U.S. District Court Judge Richard Jones befriended Howell when Jones was in law school in the mid-’70s. “Lem’s deeply committed to the things he believes,” Jones says. “He’s never been afraid to take on a challenge. He’s taken on pretty big cases and pretty big risks. He’s had a vision to provide support for civil rights and police misconduct cases. Many perceive him to be an expert or guru in these areas and consult him for advice and guidance. And he’s had no big firm support to fall back upon.”

Howell says, “I’ve been fortunate that my personal injury practice has been able to support my concern where there’s injustice.”

That concern continues. In 2008, Howell persuaded a federal jury to award $269,000 to Romelle Bradford, a young African-American volunteer at the Rainier Vista Boys & Girls Club who was wrongly assaulted and arrested by Seattle police officers responding to a disturbance at the club. (He notes with characteristic modesty that he was glad to help get “some measure of justice” for Bradford after his ordeal.) But not all the cases that most move Howell are political.

“I made my best opening statement ever, my best voir dire, my best [performance] during the trial, my best closing argument.” That’s Howell talking about a 2006 civil case centering on the deaths of Christopher Pratt, 27, and his 5-year-old daughter, Alexis, when a Swift Co. truck suddenly veered across lanes to reach a missed freeway exit in Northern California and struck their car. The car split in two, with part of it becoming stuck within the tractor-trailer. The exhausted truck driver, Thomas Martinez, was in violation of the Federal Motor Carrier Safety Administration’s rules on driving while fatigued.

Pratt’s son, Michael, survived, witnessing the death of his twin sister and his father. Jessica Rivera, the children’s mother, also survived the crash, and sued Swift. Alexis’ death in particular tore at Howell, who has two daughters of his own. Elizabeth Howell is a Harvard-educated doctor and Helen Howell is a Columbia-educated lawyer and former special assistant to President Bill Clinton, but Howell’s framed photos on the wall behind his desk date from when each was about 6 years old. (When Howell’s daughters object to his displaying childhood photos, he laughingly protests, “I liked you like that!”) He so closely identified with the death of Alexis that he apologized to the jury in advance in case he broke down during his arguments.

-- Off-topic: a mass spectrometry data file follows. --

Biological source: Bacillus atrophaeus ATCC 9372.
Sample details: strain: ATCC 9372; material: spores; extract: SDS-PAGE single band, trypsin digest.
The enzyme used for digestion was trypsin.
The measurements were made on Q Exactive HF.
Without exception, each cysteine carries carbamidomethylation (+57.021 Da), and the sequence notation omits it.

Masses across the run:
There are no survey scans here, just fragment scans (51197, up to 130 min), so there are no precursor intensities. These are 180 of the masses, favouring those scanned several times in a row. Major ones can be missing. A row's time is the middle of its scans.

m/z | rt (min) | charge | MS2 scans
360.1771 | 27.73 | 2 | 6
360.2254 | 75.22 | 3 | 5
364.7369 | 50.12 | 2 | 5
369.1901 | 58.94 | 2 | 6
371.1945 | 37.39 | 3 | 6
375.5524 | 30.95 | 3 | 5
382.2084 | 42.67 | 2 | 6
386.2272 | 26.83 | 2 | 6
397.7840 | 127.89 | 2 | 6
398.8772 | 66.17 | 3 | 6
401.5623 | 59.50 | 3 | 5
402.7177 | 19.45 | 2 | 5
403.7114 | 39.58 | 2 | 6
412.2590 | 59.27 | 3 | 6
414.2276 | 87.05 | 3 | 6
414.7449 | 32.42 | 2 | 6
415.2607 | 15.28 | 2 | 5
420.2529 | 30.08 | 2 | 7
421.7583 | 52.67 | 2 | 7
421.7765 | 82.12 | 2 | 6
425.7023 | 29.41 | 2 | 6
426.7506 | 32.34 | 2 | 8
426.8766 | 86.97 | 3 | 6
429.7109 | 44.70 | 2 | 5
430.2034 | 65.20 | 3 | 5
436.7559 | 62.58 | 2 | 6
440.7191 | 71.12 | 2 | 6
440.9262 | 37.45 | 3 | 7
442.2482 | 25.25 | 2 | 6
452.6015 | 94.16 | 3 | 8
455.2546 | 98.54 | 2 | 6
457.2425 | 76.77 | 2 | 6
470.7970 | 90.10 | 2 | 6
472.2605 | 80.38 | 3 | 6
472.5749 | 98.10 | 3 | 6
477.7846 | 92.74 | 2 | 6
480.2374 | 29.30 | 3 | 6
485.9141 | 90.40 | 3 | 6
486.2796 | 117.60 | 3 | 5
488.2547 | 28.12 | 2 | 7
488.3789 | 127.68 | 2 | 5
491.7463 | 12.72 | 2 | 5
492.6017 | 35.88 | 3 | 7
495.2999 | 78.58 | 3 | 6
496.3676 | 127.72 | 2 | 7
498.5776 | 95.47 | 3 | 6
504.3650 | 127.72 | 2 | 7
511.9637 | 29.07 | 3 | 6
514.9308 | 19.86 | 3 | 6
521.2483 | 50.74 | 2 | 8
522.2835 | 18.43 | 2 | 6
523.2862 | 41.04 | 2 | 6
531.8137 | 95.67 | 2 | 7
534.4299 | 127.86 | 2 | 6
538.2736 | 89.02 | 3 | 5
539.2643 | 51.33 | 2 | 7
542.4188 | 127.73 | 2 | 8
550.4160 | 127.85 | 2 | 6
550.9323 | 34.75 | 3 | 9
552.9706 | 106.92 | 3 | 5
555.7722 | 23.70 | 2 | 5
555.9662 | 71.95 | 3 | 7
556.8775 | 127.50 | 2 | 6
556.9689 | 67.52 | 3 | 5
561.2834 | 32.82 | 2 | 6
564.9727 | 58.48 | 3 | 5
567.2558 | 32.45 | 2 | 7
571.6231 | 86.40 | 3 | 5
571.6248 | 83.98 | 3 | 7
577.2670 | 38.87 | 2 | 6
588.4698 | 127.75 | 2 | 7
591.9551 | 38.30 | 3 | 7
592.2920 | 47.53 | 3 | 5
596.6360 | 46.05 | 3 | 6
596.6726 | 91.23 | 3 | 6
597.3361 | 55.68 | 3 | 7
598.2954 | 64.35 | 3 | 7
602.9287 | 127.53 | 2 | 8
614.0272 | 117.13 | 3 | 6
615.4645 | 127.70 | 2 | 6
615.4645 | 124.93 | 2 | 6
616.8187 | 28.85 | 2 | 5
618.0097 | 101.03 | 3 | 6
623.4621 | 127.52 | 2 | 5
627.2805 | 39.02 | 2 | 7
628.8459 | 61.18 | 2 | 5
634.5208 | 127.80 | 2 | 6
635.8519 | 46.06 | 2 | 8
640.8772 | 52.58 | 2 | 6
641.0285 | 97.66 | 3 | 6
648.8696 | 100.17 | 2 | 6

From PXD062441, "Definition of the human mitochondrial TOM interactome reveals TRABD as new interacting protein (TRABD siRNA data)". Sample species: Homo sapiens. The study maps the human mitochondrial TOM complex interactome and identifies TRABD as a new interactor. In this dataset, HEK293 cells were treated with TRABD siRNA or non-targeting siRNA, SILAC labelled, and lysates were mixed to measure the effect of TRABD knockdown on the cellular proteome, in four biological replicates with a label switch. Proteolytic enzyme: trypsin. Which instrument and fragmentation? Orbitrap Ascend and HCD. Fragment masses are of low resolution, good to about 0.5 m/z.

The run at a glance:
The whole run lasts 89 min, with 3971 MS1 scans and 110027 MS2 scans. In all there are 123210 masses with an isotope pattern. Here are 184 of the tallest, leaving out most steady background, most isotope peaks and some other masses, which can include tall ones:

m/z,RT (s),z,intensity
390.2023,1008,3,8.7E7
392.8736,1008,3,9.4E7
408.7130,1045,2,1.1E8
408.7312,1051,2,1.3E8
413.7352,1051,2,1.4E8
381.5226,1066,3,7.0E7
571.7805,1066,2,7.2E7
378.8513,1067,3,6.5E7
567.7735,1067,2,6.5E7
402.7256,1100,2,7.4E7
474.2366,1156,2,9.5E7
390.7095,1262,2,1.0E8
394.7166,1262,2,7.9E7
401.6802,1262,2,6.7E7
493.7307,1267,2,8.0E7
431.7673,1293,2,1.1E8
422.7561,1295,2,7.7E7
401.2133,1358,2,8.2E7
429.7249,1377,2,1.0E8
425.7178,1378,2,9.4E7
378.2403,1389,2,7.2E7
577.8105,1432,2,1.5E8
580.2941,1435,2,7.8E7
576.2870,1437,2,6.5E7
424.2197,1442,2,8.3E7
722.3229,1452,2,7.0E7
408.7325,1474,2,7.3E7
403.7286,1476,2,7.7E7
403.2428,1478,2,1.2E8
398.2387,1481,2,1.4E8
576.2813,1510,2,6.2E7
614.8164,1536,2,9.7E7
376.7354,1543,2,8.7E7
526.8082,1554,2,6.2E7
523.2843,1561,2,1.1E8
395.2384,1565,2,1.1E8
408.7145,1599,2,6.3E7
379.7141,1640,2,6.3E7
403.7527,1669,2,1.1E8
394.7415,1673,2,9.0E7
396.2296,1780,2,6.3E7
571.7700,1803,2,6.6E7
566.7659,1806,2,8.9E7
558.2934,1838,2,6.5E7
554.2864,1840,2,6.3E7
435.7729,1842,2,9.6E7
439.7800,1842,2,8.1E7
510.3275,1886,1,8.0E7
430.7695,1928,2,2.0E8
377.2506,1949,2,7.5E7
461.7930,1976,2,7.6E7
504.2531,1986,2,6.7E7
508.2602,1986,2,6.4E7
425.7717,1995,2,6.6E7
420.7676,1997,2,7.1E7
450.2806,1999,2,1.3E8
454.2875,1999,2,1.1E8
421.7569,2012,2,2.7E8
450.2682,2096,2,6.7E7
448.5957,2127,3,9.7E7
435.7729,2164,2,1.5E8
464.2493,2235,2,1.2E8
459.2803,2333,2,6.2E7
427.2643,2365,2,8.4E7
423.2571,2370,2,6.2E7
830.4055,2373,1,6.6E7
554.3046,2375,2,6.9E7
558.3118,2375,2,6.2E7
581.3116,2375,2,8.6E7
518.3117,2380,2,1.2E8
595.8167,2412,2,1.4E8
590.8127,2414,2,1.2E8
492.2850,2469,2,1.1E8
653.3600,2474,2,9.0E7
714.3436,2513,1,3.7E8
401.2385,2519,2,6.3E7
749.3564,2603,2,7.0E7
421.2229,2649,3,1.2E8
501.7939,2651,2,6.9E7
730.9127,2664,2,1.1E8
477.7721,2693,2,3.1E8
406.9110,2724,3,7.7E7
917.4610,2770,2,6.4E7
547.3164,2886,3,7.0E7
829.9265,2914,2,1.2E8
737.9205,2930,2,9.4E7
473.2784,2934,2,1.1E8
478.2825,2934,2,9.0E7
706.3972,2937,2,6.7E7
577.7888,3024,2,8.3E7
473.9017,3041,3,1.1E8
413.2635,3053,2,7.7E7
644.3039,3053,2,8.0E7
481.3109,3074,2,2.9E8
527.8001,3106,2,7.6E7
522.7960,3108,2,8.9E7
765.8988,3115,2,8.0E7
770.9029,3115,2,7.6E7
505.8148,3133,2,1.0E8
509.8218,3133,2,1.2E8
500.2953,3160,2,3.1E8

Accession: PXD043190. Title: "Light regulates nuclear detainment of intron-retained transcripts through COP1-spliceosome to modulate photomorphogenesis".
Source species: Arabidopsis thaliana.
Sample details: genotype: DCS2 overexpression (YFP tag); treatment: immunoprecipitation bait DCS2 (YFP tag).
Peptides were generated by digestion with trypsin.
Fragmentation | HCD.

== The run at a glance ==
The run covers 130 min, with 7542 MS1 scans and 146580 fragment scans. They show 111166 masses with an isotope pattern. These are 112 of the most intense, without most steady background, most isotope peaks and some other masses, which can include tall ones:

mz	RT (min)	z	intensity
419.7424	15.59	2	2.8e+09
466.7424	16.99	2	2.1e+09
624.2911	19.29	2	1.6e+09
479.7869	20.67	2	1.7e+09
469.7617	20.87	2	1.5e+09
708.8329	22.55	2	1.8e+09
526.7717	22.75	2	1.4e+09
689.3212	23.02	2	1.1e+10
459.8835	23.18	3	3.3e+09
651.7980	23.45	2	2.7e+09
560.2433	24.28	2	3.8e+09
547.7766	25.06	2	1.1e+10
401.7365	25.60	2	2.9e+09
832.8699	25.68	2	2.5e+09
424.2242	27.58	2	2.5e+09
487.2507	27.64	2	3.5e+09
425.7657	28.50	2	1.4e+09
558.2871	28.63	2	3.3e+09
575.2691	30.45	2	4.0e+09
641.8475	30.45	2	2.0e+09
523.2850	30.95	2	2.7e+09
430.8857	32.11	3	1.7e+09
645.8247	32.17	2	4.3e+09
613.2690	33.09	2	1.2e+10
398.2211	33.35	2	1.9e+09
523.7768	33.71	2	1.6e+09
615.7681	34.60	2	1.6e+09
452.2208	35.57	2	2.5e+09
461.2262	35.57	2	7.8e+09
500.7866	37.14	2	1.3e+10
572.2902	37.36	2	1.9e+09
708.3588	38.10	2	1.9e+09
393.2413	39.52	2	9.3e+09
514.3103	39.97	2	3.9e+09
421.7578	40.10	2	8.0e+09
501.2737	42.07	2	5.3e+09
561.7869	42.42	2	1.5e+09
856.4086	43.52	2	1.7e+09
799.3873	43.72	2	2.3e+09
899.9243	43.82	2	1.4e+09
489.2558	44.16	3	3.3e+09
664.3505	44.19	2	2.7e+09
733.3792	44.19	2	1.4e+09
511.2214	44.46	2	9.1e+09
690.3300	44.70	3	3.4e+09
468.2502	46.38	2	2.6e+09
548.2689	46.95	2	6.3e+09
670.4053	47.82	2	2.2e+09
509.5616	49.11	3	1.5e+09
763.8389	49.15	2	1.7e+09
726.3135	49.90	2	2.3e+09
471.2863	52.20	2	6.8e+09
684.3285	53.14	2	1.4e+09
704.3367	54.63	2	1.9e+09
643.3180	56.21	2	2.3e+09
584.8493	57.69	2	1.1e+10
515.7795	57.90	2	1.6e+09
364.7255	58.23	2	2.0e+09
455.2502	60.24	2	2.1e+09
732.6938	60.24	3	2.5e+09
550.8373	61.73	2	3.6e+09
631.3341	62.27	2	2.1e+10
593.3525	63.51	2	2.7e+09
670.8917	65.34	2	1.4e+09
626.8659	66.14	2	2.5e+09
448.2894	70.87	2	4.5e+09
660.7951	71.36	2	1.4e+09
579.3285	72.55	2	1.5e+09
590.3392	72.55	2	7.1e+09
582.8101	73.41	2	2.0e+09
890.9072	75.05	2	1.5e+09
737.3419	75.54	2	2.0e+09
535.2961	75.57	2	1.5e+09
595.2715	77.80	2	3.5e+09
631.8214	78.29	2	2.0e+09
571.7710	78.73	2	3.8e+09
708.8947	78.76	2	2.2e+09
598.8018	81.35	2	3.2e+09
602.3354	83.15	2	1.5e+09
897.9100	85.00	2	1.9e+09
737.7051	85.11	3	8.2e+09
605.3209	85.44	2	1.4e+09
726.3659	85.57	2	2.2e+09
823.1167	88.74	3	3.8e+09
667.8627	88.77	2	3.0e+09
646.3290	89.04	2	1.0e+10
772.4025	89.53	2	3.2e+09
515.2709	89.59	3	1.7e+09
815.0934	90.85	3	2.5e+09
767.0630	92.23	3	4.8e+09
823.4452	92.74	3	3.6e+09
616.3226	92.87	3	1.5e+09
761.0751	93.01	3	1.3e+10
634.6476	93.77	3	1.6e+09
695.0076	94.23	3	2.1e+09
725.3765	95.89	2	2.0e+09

The jury was moved, too, awarding Alexis’ mother and her twin brother $11.3 million in damages.


Out of the Office

Howell does have a life outside his countless legal activities. He followed the Seattle Mariners to spring training in Arizona last year. This year, instead, the unabashedly liberal Howell—he was chair of Washington state’s delegates to the 1984 Democratic National Convention—went on a cruise sponsored by left-leaning The Nation magazine. And he and his wife, Pat—who Curran describes as “the power behind the throne”—celebrated their 50th anniversary this year.

But the rest of his heart is, and always will be, with the law. After nearly a half-century as an attorney, he keeps on pursuing what he calls “my little crusades” at a time when many people would have retired. “I still like to be a friend to justice,” he says. “As long as I’m upright and I’m still functioning and I’m not drooling … I’ll want to keep on doing it. I worked too hard for my law degree!”

Howell’s legacy continues through the many lawyers he has mentored. He laments how hard it is for new lawyers to carry on his work: “I had a $1,400 bill after I finished law school. These young lawyers have humongous bills, sometimes over $100,000. So many feel that they have to make money to pay off their loans.” He cites as an encouraging counter-example Twyla Carter, a young Seattle University School of Law graduate and Howell mentee who turned down a lucrative job offer to work in a public defender’s office. “I was just so thrilled [when Carter made her decision] that some lawyers are still inspired to do the Lord’s work,” he says.

One final snapshot of Howell, the legend: In 2004, Howell spearheaded a reenactment of the U.S. Supreme Court oral arguments for Brown v. Board of Education of Topeka at the University of Washington School of Law in Seattle, on the occasion of the 50th anniversary of Brown. The cream of Seattle’s legal community was there, including Washington State Supreme Court justices playing the U.S. high court’s justices at the time.

Howell played Thurgood Marshall, the young, then-largely unknown NAACP legal counsel. His performance was spot-on. Howell says with a laugh that his wife claims, had he been born rich, he would have been an actor. But there’s no doubt in his mind about the career for which he was destined.

“I was born to be a lawyer.”